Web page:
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This is loooong!

As a supplemental reading to the reading “Why Feminists Make Better Tutors…?, I read “The Politics of Tutoring: Feminism within the Patriarchy? by Meg Woolbright. Woolbright urges writing consultants to be feminist “spies? within this patriarchal society of academia. The characteristics of feminism, which I found to be helpful in actually defining terms, (I felt like the Lutes reading was really vague and ambiguous with some of its terms and assumptions) is its “vibrancy, its personal voice, its sensuousness and openendedness, set in striking contrast to the linear, objective, abstract, tightly argued prose of the academy? (68). In this rhetoric, the boundaries between author and the self, and the self and the audience are blurred. (I don’t really know who the author means by self, either. Any ideas?)

The feminist classroom would advocate not knowledge as power, but understanding as power. The focus of the classroom, then, would be more of a conversation amongst equals, rather than it being a public debate between the know-it-alls and the know-nothings. Through this conversation, knowledge is left to be shaped by its participants. The teacher’s role in this setting is the “ultimate learner? (68) and his/her goal would be to “liberate the tortured voice.? Yet, this academic feminism must be acted out within a patriarchal academy, which causes many tensions.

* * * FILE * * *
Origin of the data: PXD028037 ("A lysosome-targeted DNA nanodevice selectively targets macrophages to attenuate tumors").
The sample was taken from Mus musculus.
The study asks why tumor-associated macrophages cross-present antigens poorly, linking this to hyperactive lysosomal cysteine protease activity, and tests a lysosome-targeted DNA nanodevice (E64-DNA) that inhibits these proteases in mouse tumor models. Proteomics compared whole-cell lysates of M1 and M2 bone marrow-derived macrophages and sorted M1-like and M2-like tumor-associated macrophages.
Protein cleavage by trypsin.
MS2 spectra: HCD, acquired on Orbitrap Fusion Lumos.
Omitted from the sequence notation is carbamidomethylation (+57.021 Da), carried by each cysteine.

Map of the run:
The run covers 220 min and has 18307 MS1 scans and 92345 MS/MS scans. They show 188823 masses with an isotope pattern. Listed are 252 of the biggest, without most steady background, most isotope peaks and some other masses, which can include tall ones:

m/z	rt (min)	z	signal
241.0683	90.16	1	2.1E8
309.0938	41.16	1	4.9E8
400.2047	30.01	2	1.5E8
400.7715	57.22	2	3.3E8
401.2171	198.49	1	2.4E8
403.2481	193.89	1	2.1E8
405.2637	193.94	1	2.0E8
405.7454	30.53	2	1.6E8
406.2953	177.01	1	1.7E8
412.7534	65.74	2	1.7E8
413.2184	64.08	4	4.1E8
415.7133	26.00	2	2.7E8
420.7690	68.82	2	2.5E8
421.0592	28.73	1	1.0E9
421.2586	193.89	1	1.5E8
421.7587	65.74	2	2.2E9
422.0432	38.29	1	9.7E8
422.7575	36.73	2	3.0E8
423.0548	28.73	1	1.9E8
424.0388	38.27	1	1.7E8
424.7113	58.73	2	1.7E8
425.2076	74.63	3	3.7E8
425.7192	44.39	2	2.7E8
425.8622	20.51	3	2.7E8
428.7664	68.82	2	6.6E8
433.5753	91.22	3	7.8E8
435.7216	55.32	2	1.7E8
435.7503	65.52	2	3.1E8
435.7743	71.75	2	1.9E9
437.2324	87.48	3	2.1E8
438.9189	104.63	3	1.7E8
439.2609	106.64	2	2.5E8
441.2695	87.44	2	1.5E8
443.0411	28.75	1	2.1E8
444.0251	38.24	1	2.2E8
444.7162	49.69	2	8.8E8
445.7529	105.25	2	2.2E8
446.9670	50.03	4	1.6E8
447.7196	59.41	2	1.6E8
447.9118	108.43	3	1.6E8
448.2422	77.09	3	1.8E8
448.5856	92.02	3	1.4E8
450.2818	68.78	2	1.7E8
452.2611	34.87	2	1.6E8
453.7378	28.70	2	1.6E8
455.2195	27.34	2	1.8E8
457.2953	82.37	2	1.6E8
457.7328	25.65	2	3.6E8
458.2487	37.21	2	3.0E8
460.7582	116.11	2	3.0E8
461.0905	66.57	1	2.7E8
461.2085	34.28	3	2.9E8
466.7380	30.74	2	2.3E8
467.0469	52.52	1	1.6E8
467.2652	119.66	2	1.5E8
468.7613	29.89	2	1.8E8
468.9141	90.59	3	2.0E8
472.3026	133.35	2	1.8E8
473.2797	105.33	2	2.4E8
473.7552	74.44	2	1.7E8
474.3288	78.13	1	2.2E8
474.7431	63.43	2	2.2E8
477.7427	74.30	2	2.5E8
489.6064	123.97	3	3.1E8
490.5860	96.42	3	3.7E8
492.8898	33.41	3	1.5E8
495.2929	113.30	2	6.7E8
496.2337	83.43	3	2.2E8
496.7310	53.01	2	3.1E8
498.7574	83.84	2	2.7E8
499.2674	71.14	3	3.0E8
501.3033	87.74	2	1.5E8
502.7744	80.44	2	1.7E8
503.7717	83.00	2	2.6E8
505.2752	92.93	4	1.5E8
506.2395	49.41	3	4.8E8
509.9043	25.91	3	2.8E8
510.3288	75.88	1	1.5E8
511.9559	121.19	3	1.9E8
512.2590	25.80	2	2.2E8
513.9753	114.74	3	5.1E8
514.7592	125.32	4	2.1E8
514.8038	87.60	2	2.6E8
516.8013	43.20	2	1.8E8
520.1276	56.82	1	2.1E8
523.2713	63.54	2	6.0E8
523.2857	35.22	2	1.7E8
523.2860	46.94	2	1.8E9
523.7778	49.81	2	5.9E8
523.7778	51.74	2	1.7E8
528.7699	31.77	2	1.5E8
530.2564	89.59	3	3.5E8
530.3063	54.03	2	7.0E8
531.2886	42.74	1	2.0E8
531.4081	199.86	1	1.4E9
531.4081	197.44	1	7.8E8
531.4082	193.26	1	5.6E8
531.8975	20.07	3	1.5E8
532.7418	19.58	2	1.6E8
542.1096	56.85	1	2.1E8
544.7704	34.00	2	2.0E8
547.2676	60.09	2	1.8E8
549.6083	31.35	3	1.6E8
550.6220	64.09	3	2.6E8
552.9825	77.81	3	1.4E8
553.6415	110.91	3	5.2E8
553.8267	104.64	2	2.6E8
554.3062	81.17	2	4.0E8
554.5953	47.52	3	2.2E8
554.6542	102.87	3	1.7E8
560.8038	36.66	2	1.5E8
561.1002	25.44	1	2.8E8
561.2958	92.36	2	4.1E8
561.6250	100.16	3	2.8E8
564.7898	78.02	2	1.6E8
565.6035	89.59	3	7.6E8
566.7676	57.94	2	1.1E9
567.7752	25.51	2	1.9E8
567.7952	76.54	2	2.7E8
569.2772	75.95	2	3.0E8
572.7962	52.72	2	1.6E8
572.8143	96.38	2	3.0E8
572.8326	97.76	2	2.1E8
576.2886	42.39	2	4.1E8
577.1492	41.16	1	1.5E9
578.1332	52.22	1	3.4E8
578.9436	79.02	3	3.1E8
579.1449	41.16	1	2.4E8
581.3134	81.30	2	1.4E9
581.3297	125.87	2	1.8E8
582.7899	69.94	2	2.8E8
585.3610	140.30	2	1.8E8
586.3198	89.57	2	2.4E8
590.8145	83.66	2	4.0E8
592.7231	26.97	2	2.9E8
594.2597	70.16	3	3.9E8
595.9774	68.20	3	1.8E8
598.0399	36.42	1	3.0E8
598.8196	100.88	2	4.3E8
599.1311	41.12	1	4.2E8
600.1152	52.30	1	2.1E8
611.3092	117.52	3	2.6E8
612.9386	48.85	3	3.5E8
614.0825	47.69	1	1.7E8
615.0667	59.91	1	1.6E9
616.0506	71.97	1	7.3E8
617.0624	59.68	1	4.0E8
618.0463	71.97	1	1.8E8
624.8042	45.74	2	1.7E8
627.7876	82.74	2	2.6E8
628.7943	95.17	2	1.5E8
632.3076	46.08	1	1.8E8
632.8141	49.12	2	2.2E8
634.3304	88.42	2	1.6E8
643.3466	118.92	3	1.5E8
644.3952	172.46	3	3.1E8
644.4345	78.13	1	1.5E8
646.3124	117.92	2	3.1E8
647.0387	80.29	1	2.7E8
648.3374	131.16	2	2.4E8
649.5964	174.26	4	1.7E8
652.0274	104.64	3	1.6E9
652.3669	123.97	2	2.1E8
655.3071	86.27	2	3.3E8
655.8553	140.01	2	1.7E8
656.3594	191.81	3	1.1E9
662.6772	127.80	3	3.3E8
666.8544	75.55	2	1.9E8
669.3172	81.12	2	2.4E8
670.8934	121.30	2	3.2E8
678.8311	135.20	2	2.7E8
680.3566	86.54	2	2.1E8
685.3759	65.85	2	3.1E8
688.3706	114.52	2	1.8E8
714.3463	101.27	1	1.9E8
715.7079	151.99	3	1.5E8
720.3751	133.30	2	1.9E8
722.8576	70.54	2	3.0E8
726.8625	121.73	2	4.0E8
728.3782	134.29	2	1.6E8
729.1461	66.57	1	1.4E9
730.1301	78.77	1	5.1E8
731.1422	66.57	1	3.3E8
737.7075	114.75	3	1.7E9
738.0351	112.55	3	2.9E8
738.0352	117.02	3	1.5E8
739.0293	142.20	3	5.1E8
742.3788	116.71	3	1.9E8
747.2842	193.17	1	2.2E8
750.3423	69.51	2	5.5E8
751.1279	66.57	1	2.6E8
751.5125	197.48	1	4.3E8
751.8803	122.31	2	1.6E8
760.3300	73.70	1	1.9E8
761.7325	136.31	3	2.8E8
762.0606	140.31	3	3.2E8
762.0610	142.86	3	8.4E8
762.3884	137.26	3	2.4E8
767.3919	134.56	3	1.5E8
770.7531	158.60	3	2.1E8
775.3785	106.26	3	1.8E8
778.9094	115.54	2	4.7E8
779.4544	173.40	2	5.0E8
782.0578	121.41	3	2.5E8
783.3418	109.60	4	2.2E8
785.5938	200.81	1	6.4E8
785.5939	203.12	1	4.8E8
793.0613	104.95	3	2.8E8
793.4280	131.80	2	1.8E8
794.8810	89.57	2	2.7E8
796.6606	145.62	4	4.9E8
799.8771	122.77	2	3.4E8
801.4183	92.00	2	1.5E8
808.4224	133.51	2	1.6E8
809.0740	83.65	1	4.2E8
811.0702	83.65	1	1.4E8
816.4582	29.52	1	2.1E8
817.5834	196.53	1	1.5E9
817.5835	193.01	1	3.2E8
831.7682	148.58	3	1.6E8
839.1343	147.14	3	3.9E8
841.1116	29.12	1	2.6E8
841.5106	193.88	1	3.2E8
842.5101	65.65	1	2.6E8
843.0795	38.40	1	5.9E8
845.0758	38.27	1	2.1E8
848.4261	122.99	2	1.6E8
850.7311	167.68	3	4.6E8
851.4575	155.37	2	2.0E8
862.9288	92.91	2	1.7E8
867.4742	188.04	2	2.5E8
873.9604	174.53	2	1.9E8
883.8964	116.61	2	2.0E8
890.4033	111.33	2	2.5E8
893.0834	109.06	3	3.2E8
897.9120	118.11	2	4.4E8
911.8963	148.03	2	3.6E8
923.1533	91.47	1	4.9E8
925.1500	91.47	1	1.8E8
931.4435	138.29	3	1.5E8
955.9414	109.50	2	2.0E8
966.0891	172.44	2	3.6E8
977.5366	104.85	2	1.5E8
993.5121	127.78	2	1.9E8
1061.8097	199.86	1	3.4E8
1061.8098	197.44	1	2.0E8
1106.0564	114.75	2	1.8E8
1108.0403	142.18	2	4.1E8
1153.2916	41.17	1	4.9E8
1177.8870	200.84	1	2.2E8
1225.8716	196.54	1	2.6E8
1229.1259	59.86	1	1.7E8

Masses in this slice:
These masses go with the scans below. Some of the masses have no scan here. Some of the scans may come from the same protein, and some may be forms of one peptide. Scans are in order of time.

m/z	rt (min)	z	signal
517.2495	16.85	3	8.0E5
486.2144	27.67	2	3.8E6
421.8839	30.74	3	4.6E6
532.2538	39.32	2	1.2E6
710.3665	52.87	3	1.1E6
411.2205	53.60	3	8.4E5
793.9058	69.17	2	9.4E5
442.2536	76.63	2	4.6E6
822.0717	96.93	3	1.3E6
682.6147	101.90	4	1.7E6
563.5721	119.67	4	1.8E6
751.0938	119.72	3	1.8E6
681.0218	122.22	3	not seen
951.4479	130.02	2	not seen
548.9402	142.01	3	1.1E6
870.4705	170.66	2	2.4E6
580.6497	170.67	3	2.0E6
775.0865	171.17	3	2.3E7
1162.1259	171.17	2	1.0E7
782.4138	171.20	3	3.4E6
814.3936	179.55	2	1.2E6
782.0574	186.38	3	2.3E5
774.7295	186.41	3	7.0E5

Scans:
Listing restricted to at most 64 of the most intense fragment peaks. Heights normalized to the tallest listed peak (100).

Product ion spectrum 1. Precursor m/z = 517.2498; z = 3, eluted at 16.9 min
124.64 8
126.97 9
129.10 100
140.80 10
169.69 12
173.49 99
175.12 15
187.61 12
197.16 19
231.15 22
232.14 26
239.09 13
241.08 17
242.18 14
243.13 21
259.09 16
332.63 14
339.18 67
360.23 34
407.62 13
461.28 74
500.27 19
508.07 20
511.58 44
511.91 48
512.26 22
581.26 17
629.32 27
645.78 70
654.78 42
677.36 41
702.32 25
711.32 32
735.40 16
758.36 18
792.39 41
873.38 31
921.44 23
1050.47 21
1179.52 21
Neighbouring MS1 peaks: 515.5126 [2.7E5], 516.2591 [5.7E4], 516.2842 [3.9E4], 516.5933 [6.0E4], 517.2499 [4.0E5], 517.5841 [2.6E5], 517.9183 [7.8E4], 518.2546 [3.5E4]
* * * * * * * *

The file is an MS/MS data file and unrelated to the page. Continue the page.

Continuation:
Can I just stop here and insert my two-sense? I wonder, then, how the author imagines the ideal classroom? Would a feminist classroom be okay with the teacher conveying information at all, or is that domineering? If the classroom is a conversation amongst equals, how do students learn the various theories of psychology, the different systems of the body, or the events of the American Revolution if they are taking these classes to learn? I agree with the conclusion that the classroom should be one of discussion and an environment where students can ask questions and state their opinions, but I’m just wondering if the teacher has license to pass on knowledge that he/she has that the students do not?

Woolbright believes that the idea of a writing center and feminism pedagogy go hand-in-hand: both “advocate teaching methods that are non-hierarchical, cooperative, interactive ventures between students and tutors talking about issues grounded in the students’ own experience. They are, above all, conversations between equals in which knowledge is constructed, not transmitted? (69).

Writing consultants see the conflict between feminist discourse and patriarchy in their individual conversations with students. “In order to determine if our “hidden curriculum? suggests feminist values, Schiedewind suggests five process goals? (69):
1. The development of an atmosphere of mutual respect, trust and community
2. Shared leadership
3. A cooperative structure